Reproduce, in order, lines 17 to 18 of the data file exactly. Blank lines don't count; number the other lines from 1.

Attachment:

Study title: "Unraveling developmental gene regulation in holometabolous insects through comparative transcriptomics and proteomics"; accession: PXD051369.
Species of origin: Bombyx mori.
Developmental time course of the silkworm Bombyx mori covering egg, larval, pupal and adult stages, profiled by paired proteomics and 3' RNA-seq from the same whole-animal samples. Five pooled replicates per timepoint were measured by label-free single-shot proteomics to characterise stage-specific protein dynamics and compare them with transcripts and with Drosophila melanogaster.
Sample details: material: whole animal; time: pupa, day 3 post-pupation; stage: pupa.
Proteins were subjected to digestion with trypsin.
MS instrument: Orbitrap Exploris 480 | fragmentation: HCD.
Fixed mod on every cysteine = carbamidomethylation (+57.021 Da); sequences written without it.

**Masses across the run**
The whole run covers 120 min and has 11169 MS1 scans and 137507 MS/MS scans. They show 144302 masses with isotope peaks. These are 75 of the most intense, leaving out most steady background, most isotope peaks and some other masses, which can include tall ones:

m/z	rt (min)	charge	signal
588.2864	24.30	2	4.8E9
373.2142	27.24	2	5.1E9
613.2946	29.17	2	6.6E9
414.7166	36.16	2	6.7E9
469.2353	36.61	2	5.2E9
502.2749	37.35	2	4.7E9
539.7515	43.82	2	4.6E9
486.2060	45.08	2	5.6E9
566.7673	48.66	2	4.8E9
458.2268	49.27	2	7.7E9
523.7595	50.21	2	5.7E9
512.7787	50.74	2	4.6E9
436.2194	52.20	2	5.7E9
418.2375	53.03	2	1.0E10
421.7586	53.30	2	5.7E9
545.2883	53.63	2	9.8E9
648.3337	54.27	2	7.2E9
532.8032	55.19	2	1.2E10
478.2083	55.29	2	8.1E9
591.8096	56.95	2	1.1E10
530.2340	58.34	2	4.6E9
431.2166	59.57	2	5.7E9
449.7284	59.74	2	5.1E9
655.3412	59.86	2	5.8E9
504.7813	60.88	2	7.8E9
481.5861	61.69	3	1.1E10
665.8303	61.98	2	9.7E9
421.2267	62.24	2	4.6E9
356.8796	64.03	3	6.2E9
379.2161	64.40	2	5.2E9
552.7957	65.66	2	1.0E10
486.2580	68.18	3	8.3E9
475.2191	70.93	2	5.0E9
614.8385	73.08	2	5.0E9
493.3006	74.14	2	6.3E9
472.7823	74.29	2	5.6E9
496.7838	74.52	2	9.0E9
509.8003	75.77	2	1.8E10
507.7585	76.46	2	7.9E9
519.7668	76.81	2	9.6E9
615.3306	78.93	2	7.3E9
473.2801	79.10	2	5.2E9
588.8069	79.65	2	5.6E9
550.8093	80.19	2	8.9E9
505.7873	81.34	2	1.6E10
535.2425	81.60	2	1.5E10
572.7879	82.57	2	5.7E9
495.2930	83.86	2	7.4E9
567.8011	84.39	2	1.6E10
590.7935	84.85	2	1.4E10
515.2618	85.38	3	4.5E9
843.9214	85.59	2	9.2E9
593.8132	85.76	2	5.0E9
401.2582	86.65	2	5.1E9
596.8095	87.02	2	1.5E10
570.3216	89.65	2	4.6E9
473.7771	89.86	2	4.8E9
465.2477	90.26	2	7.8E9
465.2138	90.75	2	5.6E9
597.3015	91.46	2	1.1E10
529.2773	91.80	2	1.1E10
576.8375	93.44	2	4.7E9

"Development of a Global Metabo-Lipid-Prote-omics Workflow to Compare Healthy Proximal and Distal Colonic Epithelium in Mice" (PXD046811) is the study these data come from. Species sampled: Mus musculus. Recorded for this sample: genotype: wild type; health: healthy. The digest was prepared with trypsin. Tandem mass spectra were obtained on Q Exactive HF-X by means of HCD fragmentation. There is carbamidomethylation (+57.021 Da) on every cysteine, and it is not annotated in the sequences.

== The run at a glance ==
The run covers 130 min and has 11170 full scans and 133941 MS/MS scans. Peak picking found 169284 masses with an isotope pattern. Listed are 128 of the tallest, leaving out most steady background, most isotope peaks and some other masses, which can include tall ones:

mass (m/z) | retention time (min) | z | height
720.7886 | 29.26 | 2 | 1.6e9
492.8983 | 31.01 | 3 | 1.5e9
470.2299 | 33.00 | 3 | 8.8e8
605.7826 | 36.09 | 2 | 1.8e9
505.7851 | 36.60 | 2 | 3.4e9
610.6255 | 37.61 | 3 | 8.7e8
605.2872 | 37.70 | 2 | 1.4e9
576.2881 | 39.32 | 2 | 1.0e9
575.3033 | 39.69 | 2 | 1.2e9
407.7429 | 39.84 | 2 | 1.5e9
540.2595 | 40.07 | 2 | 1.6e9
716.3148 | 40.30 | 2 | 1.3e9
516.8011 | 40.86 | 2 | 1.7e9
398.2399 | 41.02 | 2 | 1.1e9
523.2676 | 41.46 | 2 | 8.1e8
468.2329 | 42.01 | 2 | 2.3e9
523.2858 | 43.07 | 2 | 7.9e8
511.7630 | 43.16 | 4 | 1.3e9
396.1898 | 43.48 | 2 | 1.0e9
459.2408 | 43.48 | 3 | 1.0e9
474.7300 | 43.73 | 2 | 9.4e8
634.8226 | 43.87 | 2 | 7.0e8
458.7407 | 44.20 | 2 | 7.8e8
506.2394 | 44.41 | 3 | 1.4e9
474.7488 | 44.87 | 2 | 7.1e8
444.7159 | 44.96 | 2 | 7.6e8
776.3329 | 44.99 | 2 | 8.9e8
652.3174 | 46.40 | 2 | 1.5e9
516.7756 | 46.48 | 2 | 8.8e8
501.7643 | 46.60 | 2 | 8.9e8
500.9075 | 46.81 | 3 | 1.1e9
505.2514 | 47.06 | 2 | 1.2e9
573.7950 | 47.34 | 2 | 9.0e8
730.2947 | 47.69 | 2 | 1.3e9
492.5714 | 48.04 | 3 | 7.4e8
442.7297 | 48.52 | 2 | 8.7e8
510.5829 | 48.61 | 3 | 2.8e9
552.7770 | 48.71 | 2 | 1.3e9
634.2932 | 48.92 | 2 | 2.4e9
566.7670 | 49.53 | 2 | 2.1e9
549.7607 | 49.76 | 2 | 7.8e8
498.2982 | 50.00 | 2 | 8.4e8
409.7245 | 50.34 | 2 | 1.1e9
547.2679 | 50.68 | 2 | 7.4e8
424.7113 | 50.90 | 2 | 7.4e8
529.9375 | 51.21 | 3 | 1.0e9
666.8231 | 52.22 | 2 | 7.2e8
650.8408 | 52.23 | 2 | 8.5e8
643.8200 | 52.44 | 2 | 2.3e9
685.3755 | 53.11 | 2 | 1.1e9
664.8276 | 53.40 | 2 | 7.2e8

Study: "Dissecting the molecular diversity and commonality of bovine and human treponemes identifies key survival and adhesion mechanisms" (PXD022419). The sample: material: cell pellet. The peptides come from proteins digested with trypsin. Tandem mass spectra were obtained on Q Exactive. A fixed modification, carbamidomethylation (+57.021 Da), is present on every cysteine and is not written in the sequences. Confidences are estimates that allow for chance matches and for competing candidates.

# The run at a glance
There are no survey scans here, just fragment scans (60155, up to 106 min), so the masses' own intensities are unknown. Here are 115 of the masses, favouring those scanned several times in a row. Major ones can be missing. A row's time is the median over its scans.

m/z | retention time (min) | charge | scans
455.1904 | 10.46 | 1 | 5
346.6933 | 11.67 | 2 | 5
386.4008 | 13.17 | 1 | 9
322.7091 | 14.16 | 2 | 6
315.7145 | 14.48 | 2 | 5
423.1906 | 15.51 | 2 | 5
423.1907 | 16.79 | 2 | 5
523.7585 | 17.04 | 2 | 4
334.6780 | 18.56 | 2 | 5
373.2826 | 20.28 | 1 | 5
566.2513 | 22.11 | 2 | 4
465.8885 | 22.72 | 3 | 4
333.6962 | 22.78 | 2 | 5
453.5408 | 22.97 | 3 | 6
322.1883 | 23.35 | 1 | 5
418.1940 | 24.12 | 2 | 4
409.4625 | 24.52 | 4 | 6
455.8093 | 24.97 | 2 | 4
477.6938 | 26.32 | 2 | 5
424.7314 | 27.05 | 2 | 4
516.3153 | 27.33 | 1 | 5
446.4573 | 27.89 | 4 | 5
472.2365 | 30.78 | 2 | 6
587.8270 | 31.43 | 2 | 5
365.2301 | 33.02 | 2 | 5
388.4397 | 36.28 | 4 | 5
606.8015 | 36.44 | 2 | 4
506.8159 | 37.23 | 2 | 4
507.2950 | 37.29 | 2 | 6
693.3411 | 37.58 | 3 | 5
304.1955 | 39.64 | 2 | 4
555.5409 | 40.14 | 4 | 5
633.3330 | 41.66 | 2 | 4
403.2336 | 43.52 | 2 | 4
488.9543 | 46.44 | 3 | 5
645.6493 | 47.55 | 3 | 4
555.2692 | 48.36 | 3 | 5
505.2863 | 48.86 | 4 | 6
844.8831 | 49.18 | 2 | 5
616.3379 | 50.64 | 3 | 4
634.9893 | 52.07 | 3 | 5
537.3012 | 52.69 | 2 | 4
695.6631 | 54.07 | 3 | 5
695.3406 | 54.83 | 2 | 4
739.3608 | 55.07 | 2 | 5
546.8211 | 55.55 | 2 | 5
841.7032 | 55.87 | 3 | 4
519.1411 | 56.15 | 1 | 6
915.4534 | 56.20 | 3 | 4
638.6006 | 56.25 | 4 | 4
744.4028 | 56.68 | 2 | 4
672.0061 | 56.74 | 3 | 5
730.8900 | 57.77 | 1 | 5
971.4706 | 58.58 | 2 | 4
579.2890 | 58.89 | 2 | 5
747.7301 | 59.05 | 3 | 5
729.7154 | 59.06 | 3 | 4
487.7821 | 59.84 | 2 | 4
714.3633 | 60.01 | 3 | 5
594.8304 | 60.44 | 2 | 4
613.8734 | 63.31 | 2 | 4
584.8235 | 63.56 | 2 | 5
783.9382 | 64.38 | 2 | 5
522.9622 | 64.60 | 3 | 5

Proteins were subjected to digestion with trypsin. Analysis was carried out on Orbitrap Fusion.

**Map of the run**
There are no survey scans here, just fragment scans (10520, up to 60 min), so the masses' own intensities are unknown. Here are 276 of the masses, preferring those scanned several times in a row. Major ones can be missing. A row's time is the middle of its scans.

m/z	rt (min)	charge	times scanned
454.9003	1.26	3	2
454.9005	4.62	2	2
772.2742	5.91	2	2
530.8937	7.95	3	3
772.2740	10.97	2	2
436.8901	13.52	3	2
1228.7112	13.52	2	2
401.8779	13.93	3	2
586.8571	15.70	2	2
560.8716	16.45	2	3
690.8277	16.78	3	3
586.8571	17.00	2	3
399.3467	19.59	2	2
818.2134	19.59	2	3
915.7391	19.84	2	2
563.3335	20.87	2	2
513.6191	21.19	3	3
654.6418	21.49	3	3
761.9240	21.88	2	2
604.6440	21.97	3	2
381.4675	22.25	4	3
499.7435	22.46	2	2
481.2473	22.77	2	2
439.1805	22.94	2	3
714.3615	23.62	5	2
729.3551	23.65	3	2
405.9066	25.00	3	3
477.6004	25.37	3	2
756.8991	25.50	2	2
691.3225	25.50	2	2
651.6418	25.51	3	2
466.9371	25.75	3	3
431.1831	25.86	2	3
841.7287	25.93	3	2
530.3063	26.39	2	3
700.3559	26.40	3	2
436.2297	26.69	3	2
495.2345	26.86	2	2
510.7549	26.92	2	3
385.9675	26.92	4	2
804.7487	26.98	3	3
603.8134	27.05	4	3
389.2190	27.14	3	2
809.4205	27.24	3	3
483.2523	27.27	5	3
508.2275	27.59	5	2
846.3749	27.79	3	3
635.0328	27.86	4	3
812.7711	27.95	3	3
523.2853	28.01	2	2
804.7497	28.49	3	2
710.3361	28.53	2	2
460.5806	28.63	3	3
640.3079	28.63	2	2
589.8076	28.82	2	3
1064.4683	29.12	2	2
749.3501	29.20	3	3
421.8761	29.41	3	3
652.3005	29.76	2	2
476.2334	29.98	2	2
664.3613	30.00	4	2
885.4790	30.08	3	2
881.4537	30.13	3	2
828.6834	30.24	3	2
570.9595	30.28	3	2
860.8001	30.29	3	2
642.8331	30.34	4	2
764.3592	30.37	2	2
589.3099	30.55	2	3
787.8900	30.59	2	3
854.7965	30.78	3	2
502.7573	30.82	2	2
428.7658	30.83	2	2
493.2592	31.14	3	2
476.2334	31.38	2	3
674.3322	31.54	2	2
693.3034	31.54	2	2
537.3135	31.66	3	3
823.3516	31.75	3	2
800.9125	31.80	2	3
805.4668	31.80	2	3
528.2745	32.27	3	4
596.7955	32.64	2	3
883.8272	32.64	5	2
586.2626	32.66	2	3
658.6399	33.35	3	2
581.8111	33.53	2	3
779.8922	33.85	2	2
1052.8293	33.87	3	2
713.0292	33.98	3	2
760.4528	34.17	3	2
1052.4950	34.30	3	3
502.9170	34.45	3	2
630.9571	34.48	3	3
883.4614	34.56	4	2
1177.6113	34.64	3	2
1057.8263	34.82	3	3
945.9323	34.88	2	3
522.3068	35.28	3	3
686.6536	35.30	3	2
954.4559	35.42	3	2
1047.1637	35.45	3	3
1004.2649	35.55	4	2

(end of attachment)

539.7515	43.82	2	4.6E9
486.2060	45.08	2	5.6E9